New, Not Recurrent, Depression a Risk After Myocardial Infarction
Myocardial infarction patients with ongoing or recurrent depression have little risk for additional events
TUESDAY, Nov. 28 (HealthDay News) -- Only patients who develop a new episode of depression in the year after a myocardial infarction have an elevated risk of new cardiovascular events compared with non-depressed patients, researchers report in the Dec. 5 issue of the Journal of the American College of Cardiology. Those with ongoing or recurrent depression are at no greater risk than other patients.
Peter de Jonge, Ph.D., of the University Medical Centre Groningen in the Netherlands, and colleagues assessed 468 patients with myocardial infarction to determine if incident and non-incident depression differentially affected cardiovascular events.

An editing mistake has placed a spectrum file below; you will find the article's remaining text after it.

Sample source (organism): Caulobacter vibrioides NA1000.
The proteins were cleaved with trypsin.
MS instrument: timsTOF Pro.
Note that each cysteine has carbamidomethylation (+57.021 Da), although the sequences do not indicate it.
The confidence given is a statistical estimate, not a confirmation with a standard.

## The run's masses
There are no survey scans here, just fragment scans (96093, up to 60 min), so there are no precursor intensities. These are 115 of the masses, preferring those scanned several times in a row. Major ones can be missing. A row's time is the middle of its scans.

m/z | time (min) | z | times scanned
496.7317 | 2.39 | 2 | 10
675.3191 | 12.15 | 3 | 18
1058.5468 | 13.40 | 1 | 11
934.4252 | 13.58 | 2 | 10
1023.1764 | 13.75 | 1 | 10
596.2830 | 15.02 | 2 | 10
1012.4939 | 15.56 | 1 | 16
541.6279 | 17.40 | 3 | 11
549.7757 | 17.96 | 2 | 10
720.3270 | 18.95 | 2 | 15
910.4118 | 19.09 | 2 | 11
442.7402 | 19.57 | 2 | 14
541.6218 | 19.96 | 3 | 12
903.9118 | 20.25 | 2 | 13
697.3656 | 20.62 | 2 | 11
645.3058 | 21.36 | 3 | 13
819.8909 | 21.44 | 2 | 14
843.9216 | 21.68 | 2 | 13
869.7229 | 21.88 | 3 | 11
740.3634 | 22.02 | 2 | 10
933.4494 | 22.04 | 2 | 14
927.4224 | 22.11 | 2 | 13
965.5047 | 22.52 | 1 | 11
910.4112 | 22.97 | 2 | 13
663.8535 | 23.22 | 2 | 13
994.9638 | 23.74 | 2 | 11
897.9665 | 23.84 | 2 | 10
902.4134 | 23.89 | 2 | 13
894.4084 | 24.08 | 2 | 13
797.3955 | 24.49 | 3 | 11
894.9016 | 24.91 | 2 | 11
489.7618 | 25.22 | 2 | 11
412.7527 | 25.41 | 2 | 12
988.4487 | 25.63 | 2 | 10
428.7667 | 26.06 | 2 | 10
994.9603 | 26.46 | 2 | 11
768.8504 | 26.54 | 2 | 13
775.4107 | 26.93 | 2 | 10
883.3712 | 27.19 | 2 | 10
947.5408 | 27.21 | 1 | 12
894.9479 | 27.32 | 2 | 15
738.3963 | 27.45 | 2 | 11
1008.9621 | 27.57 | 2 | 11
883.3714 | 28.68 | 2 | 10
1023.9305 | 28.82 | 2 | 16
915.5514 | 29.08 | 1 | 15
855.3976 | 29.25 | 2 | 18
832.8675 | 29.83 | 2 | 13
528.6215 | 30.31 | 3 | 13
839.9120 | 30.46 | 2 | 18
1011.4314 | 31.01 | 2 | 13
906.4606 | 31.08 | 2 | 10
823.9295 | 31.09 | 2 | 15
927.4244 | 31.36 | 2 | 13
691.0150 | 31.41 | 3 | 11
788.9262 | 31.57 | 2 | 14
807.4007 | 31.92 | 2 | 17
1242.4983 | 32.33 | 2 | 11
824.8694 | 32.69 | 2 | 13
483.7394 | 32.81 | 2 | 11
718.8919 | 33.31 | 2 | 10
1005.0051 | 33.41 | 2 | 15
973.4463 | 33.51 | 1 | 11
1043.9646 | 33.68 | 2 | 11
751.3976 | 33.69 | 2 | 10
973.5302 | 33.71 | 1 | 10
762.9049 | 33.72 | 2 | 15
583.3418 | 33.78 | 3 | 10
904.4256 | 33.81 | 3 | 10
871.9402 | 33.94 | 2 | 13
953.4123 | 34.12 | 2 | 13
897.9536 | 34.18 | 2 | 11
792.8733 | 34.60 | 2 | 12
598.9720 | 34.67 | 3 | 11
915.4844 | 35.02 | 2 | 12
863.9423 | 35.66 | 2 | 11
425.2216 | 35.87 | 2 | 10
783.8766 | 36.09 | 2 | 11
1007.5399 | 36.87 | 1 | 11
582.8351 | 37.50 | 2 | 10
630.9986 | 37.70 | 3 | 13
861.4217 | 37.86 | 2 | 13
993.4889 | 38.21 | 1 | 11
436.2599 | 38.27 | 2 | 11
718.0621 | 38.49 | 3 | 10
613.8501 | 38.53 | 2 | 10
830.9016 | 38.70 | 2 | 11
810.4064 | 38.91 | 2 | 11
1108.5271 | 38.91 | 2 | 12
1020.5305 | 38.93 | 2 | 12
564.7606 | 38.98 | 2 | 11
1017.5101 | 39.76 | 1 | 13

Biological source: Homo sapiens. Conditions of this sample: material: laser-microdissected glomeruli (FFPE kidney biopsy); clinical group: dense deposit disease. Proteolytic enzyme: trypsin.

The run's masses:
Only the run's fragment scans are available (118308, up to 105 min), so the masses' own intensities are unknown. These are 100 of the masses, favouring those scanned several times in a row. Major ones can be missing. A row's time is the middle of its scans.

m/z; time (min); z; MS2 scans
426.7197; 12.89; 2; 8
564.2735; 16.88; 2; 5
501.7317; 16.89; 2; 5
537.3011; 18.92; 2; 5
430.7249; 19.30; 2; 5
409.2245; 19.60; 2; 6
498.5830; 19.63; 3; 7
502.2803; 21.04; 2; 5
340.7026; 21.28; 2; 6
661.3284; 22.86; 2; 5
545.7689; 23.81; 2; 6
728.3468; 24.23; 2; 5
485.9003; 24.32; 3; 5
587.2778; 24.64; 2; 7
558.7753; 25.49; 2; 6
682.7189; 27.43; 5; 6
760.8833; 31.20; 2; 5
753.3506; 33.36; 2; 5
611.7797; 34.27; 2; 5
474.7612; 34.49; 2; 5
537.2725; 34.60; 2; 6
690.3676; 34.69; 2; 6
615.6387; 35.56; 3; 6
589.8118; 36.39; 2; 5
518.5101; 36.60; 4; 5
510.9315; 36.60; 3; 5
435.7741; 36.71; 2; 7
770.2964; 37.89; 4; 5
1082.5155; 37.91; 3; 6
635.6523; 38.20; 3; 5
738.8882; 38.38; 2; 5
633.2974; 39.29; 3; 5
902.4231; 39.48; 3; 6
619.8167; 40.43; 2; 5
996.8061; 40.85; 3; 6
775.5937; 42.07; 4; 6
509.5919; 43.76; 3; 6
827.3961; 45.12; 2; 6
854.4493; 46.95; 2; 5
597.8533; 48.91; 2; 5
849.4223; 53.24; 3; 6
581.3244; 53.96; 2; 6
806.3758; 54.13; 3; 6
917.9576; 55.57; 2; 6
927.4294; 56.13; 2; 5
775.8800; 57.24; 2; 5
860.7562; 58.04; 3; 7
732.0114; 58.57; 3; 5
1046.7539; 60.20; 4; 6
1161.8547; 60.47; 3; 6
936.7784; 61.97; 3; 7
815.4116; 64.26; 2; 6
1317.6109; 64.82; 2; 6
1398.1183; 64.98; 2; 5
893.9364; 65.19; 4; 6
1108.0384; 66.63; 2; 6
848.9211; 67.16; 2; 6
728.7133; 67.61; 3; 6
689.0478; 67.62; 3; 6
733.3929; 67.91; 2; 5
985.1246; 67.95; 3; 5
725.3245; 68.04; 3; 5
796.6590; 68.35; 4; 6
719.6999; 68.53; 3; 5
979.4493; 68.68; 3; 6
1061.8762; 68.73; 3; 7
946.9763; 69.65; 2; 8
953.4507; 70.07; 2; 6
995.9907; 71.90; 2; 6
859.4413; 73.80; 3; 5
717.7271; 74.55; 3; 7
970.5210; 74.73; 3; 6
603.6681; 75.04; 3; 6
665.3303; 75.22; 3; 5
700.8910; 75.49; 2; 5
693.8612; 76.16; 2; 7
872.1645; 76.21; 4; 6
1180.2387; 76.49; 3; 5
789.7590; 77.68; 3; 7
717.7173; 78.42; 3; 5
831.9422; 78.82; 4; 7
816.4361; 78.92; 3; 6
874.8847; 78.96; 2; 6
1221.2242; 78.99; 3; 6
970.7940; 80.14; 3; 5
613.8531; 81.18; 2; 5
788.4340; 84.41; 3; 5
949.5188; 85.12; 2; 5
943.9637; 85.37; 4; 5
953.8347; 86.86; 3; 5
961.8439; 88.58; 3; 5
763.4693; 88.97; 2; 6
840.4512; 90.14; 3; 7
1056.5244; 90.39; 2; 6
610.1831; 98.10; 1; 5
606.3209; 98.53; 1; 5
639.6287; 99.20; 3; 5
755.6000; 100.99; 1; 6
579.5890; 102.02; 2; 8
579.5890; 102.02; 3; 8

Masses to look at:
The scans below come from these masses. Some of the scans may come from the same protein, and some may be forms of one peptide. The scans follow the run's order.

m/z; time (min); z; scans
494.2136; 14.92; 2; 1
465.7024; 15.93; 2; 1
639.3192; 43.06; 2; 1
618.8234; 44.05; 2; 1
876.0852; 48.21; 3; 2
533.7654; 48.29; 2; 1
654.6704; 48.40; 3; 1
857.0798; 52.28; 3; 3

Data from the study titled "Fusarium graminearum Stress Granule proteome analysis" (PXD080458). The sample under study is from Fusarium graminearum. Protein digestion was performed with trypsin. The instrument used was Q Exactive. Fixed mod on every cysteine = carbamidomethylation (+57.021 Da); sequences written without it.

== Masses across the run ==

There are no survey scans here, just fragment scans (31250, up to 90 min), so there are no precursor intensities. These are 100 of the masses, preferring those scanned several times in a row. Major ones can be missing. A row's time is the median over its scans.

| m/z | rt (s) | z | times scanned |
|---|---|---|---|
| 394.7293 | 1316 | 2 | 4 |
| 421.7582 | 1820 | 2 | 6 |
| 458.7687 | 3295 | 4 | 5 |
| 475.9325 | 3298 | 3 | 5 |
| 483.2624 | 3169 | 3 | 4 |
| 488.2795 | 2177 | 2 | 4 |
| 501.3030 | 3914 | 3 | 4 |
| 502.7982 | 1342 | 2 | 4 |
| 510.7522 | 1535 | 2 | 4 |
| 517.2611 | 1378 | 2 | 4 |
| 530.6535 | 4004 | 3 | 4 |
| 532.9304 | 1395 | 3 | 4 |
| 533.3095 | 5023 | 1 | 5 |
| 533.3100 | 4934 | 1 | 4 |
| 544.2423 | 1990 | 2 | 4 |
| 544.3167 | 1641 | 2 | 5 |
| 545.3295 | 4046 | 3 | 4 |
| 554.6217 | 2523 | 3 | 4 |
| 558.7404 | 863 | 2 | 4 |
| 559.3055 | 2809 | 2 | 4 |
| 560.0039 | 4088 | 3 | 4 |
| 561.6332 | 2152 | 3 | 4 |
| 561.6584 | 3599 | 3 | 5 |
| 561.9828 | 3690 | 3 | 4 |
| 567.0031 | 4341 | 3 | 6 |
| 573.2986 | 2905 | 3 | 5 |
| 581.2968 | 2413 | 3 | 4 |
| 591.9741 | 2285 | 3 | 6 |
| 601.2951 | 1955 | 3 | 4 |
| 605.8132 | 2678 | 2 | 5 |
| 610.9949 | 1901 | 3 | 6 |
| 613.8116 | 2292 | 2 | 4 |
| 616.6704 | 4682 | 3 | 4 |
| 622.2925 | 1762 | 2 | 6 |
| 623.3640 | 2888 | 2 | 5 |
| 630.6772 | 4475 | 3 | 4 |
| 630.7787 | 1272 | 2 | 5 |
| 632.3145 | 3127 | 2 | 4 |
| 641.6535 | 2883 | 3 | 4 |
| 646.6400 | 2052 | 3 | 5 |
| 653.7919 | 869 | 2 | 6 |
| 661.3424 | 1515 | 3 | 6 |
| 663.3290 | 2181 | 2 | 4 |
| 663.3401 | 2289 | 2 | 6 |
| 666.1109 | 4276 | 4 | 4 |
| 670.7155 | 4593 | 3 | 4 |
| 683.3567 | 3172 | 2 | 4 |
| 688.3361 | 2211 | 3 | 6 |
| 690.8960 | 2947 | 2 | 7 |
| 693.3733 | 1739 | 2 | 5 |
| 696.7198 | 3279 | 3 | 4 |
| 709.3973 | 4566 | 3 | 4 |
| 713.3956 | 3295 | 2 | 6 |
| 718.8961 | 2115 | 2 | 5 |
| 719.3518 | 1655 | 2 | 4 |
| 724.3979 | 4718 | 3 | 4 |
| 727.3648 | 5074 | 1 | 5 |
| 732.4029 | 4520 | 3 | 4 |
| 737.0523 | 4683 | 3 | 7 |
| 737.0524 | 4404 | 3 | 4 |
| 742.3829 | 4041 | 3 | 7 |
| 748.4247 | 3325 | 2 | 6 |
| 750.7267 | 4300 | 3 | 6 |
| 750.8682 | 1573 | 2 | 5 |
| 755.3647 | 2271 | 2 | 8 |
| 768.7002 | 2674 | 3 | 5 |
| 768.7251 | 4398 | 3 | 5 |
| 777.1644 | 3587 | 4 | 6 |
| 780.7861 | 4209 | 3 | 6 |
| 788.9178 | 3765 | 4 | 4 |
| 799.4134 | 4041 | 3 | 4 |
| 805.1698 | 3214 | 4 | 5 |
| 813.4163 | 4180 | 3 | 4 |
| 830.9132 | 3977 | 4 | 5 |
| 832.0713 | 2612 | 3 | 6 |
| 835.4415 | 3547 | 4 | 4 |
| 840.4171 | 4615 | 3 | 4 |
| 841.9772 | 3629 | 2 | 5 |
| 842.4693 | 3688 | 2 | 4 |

After controlling for confounders, those identified with an incident International Classification of Diseases-10 depressive disorder within a year of the initial myocardial infarction had a hazard ratio of 1.76 for new cardiovascular events. Those with non-incident depression did not have a higher risk of new events compared with non-depressed patients (HR, 1.39).
The authors of an accompanying editorial suggest that beta-blockers might benefit patients "who experience their heart attack as particularly traumatic, thereby perhaps decreasing onset of incident post-MI depression and related cardiovascular risk."